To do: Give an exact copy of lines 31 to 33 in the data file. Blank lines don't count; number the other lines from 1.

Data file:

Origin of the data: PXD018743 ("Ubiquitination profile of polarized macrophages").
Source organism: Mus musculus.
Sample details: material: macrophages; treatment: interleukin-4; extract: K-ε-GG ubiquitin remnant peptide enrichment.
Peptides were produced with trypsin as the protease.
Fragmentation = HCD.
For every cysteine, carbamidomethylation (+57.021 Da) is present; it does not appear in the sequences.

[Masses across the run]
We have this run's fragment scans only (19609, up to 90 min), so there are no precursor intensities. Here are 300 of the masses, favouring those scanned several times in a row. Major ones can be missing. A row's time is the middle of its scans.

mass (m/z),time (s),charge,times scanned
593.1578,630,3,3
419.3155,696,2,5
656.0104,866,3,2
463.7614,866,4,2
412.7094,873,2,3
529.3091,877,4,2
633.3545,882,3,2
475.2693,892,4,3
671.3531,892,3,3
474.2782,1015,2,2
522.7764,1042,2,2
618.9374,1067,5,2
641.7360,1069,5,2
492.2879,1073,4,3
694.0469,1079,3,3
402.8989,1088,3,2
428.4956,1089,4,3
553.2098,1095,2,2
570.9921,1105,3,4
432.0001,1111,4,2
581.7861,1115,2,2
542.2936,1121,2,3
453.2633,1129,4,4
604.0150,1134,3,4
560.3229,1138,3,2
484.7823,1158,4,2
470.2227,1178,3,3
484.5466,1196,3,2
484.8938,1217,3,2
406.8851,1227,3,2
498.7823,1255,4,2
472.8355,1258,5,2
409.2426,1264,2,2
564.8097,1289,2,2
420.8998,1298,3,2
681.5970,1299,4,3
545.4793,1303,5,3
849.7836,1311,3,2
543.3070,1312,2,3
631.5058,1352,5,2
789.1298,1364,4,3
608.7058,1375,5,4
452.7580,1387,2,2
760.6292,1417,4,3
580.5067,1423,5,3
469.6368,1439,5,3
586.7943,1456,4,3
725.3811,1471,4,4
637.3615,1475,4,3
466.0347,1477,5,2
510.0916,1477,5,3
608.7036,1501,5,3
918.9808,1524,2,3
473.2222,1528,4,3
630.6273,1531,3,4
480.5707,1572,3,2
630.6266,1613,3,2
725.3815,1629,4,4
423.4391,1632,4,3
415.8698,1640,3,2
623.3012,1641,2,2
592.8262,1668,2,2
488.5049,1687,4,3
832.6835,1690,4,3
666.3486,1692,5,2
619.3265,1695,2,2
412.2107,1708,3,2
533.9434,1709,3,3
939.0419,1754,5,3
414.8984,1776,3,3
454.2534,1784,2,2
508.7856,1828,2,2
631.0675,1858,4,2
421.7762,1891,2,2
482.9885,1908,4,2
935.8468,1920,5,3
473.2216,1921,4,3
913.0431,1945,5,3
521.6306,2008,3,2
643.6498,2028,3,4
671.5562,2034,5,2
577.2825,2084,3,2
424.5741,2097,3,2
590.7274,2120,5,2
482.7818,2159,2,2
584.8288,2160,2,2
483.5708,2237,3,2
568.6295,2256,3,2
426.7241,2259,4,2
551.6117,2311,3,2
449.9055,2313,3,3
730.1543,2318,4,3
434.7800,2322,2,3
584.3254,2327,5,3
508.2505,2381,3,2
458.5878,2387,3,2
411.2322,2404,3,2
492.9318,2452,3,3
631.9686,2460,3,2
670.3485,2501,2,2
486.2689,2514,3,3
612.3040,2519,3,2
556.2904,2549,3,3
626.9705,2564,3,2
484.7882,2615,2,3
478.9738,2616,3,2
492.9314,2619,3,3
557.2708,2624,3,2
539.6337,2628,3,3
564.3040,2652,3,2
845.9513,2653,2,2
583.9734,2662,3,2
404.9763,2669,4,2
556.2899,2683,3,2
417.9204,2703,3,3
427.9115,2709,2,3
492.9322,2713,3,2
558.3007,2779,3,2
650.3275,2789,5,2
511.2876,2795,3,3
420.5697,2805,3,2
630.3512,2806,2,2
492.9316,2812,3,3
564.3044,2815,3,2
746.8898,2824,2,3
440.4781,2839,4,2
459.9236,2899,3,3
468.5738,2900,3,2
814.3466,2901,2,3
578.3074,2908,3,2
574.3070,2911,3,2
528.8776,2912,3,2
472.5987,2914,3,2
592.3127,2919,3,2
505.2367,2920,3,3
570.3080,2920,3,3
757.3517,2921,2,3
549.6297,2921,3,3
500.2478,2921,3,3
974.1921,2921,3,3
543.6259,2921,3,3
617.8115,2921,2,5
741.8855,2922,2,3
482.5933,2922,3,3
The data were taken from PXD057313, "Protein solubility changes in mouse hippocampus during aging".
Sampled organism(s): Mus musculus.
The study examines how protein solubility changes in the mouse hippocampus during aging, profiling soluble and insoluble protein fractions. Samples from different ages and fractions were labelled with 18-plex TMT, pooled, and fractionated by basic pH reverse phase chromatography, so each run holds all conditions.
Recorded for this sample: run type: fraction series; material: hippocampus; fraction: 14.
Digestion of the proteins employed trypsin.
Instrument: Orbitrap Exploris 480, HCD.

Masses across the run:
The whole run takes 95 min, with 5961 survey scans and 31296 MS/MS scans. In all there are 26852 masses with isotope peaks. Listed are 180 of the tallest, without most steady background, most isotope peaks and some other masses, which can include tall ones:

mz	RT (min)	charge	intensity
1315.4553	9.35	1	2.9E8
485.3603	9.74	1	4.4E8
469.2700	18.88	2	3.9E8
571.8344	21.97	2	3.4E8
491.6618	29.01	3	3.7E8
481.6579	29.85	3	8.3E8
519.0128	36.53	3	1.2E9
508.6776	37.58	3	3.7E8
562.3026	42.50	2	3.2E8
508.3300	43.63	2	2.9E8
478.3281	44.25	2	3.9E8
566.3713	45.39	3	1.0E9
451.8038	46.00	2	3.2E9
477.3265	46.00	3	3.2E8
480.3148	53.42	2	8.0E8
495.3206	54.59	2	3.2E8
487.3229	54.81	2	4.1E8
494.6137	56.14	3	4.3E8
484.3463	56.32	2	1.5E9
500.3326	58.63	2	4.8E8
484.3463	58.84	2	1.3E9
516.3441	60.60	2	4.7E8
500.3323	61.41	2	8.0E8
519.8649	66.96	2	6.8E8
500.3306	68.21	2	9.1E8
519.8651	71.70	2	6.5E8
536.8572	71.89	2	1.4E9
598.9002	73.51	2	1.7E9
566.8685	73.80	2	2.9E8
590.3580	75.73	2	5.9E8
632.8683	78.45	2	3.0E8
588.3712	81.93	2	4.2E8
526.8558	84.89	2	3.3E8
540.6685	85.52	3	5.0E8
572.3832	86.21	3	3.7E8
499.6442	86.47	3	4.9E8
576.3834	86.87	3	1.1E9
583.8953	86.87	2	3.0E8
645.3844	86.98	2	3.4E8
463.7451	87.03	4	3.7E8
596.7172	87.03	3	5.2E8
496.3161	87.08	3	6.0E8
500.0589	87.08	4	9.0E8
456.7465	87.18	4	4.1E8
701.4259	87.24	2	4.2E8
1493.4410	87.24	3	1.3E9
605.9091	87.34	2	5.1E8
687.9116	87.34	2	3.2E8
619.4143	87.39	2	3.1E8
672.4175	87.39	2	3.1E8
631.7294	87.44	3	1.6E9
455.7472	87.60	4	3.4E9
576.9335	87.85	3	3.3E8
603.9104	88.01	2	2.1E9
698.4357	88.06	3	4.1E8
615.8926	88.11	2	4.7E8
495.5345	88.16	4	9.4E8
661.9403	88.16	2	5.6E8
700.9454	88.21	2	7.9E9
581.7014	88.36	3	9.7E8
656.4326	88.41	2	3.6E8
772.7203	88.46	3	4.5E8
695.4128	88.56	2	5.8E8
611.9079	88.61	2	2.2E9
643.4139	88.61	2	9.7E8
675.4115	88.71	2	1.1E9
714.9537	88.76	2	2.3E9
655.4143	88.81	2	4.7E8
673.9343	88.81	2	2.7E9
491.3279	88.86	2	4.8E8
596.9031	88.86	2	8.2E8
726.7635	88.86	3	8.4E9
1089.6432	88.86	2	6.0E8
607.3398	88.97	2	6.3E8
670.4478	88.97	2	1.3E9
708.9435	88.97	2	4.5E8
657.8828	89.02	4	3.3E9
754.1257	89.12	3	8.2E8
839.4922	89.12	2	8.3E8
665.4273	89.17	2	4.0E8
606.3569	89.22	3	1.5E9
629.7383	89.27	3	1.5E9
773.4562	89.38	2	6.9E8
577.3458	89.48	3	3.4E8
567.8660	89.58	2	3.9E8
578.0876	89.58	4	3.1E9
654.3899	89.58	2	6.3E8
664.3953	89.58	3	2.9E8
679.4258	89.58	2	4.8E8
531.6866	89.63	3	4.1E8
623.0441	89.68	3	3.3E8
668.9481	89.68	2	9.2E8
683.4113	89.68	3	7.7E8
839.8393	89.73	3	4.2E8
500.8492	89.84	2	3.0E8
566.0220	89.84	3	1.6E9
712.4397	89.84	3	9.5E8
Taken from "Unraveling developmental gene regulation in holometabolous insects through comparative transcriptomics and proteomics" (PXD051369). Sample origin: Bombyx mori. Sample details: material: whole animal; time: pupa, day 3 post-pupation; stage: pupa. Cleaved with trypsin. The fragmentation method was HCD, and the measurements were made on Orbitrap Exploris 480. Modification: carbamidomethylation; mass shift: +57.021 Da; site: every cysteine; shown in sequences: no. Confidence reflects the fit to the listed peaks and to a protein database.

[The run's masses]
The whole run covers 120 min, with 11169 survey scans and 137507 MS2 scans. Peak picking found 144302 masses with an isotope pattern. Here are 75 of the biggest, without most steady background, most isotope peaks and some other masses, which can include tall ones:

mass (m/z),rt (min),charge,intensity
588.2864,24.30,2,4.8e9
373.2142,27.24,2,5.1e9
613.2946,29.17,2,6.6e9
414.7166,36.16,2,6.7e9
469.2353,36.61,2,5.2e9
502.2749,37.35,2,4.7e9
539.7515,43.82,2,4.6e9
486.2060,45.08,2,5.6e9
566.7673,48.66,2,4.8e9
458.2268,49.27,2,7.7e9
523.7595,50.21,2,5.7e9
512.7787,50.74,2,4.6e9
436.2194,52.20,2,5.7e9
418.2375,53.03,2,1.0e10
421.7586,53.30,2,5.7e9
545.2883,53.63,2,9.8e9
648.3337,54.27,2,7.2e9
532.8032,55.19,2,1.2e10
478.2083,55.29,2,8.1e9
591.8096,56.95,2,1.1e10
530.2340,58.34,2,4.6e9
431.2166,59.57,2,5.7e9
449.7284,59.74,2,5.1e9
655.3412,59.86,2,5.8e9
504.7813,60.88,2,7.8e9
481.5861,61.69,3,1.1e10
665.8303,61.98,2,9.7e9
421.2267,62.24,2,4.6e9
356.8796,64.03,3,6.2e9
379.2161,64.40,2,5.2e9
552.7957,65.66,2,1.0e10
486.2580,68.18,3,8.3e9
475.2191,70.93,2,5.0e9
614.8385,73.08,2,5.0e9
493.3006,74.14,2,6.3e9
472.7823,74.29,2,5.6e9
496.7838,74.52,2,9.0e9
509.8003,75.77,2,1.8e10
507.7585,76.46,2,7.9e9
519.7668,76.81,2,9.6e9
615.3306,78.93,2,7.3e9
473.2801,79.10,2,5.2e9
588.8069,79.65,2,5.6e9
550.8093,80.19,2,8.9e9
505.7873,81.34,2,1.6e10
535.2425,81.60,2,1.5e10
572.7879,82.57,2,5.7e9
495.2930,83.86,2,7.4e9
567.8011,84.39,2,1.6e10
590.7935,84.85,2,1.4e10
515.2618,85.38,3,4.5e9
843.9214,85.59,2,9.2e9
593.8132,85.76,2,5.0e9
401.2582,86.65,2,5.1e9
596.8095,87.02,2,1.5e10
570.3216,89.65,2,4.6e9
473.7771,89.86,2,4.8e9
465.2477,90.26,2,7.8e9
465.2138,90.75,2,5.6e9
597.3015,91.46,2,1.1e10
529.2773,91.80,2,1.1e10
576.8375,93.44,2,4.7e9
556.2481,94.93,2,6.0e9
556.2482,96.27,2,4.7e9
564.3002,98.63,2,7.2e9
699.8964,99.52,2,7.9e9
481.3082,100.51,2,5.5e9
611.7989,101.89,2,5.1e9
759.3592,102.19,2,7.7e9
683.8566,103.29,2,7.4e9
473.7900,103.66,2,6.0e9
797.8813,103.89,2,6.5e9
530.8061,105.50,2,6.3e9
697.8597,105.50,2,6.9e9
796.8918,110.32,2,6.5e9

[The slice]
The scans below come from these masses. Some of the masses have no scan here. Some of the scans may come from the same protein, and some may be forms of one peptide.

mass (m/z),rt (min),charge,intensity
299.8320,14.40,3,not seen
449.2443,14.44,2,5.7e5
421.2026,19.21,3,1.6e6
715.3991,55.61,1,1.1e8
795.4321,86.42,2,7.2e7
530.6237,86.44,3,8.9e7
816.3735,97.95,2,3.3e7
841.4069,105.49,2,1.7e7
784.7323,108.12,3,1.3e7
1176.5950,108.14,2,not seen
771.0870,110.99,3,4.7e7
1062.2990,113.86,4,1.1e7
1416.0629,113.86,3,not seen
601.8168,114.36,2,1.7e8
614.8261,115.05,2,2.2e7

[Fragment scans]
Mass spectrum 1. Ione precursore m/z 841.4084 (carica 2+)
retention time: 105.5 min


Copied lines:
542.2936,1121,2,3
453.2633,1129,4,4
604.0150,1134,3,4